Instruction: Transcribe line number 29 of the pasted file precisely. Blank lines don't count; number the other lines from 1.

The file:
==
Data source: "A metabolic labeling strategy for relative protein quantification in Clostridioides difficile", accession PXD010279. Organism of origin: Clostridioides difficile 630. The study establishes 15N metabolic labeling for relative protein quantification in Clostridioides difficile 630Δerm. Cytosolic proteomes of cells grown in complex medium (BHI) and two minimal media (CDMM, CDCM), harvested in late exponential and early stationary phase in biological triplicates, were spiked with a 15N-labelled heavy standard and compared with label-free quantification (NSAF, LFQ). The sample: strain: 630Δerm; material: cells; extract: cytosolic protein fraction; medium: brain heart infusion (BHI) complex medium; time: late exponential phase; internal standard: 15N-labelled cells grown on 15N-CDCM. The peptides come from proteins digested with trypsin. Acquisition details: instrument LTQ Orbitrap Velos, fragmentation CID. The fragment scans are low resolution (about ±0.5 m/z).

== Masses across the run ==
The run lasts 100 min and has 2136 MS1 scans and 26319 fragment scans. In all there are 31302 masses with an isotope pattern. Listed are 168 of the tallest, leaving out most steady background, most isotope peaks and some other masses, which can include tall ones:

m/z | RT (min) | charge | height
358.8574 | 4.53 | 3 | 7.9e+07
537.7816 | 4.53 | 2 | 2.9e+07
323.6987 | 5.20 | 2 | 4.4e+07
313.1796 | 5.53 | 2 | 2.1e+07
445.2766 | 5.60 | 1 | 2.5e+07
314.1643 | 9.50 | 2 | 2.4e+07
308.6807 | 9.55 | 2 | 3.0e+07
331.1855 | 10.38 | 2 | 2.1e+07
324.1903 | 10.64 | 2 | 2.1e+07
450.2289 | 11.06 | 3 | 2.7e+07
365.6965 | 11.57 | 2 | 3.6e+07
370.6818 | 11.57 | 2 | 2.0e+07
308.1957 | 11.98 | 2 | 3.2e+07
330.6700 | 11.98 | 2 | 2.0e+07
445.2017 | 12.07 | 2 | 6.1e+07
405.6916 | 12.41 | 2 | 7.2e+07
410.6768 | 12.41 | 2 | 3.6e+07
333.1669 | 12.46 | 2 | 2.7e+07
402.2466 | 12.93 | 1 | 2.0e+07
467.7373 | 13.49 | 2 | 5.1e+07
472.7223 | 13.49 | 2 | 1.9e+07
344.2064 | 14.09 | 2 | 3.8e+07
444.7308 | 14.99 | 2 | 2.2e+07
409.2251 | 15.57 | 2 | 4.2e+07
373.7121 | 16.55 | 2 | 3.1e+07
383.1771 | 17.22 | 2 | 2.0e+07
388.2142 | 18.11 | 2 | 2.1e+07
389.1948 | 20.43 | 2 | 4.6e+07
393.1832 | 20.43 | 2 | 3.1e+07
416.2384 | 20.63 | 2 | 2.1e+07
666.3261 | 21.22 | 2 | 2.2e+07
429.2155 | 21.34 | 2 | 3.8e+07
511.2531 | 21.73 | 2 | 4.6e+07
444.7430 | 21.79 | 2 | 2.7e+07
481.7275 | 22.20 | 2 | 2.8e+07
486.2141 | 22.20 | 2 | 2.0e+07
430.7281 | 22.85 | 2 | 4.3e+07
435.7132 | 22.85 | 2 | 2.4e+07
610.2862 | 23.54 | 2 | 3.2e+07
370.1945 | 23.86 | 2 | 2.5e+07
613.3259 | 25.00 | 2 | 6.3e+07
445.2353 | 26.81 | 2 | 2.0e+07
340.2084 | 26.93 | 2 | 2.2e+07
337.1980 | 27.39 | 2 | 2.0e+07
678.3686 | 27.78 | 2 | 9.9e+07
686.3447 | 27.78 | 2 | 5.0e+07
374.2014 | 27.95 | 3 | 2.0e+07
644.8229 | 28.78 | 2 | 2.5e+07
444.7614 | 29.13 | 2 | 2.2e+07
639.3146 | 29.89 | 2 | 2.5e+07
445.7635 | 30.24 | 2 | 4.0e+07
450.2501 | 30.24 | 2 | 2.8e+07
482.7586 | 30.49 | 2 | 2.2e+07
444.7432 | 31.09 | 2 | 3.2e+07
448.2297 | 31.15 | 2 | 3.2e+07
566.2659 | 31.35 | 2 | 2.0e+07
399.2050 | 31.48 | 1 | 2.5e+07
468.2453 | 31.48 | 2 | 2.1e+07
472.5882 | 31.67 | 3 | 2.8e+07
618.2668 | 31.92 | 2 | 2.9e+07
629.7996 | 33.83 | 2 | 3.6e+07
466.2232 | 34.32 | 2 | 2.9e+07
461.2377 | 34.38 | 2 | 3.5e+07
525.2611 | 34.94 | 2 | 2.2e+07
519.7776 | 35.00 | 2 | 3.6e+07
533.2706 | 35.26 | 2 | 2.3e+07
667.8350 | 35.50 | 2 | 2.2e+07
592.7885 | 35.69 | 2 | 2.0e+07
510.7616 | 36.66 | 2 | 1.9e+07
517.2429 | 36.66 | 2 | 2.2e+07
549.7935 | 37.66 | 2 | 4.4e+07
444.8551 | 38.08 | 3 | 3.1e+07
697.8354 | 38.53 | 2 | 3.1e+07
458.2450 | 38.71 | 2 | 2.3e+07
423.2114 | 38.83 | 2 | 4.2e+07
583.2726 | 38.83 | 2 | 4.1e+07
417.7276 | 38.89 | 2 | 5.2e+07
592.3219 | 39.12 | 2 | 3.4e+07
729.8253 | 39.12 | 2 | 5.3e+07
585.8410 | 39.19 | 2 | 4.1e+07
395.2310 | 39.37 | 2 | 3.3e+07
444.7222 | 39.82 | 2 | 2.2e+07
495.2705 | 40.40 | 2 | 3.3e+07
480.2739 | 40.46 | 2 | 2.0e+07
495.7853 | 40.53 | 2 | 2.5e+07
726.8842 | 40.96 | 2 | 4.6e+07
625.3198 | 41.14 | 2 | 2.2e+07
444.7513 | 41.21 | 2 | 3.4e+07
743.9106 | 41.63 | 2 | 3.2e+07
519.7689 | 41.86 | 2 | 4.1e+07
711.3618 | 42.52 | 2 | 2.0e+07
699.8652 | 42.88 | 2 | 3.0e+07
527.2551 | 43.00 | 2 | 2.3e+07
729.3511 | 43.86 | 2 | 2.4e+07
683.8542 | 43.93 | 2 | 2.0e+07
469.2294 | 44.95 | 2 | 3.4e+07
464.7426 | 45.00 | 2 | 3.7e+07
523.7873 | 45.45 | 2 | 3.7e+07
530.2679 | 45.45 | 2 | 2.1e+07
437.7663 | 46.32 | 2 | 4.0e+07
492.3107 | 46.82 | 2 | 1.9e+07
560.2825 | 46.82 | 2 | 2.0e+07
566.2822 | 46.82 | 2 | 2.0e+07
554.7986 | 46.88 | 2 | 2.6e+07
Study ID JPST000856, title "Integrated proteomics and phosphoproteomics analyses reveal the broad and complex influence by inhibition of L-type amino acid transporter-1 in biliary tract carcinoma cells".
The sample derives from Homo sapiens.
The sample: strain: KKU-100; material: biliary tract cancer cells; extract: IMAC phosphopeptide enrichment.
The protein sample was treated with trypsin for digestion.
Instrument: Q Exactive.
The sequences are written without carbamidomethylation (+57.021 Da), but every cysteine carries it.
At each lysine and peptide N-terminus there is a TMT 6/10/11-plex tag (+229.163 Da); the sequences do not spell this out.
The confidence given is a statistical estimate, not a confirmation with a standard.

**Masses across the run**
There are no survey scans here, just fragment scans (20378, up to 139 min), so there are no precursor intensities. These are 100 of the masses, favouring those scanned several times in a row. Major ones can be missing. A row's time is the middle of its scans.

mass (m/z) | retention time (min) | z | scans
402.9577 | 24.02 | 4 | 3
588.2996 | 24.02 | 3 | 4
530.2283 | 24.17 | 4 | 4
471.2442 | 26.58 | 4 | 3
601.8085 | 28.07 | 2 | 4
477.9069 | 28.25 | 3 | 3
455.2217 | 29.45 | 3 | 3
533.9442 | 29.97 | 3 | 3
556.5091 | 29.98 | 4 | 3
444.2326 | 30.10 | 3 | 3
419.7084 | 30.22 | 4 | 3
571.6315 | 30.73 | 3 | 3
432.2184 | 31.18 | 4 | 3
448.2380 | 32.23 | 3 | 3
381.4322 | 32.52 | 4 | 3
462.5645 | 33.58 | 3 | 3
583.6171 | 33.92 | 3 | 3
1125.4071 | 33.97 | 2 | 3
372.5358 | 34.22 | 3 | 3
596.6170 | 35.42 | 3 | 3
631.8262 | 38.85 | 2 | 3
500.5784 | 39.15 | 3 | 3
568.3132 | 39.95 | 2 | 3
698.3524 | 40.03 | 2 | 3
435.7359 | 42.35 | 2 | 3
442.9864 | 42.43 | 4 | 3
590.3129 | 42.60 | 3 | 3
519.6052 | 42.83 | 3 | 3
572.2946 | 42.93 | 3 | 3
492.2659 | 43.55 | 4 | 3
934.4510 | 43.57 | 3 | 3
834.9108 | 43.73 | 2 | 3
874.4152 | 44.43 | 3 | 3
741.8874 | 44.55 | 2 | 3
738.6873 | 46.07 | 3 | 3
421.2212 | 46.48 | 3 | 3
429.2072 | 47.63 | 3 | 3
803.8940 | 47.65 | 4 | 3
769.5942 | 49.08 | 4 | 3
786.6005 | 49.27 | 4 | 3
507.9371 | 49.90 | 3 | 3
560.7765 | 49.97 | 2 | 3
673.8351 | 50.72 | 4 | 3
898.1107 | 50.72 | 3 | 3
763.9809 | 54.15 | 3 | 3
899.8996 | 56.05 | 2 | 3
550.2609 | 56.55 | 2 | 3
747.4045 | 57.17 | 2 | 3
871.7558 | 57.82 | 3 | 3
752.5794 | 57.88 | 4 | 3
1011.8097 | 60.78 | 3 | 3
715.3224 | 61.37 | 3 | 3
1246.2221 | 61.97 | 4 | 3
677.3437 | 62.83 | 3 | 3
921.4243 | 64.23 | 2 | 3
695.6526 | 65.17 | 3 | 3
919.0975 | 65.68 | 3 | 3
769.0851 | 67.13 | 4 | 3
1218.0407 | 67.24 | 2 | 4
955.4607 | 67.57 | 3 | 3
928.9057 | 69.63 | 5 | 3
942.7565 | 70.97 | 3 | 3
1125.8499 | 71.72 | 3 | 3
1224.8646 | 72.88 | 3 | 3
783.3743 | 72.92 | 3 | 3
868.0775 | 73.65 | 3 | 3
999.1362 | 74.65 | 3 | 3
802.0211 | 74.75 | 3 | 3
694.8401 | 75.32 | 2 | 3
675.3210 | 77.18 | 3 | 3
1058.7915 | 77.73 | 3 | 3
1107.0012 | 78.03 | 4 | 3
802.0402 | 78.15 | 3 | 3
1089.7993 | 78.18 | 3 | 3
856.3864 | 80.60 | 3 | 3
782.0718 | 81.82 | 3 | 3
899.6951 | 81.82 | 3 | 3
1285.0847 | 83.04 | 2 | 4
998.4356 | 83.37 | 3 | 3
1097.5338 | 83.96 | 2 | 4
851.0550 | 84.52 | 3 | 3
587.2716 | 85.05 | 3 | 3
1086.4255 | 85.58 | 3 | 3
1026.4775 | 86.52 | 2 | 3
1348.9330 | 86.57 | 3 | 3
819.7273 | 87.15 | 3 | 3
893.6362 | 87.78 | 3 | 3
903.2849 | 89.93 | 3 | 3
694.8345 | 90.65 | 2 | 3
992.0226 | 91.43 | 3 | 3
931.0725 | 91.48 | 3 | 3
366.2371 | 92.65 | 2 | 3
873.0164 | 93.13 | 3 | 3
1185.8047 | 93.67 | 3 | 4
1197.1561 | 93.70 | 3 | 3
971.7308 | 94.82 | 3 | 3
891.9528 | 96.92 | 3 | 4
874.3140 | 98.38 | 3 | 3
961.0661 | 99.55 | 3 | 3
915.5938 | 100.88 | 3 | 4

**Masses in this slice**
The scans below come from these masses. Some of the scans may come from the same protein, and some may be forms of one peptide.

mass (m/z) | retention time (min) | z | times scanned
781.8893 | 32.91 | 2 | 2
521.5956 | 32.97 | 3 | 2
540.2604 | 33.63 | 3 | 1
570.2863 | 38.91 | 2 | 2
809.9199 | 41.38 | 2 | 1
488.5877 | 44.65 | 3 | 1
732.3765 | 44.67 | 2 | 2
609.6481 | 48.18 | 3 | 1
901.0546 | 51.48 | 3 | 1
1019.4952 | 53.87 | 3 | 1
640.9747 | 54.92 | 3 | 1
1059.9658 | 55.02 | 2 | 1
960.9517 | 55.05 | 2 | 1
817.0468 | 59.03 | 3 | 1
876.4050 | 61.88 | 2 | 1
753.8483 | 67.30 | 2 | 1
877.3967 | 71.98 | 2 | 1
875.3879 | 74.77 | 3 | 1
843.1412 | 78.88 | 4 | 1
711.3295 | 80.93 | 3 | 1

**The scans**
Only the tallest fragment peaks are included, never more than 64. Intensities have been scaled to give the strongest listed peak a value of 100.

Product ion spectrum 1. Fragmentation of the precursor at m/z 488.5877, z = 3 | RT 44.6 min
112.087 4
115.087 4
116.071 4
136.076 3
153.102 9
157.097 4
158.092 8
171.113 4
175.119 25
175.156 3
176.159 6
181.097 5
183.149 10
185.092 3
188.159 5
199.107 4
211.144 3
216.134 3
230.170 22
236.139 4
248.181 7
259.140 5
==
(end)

373.7121 | 16.55 | 2 | 3.1e+07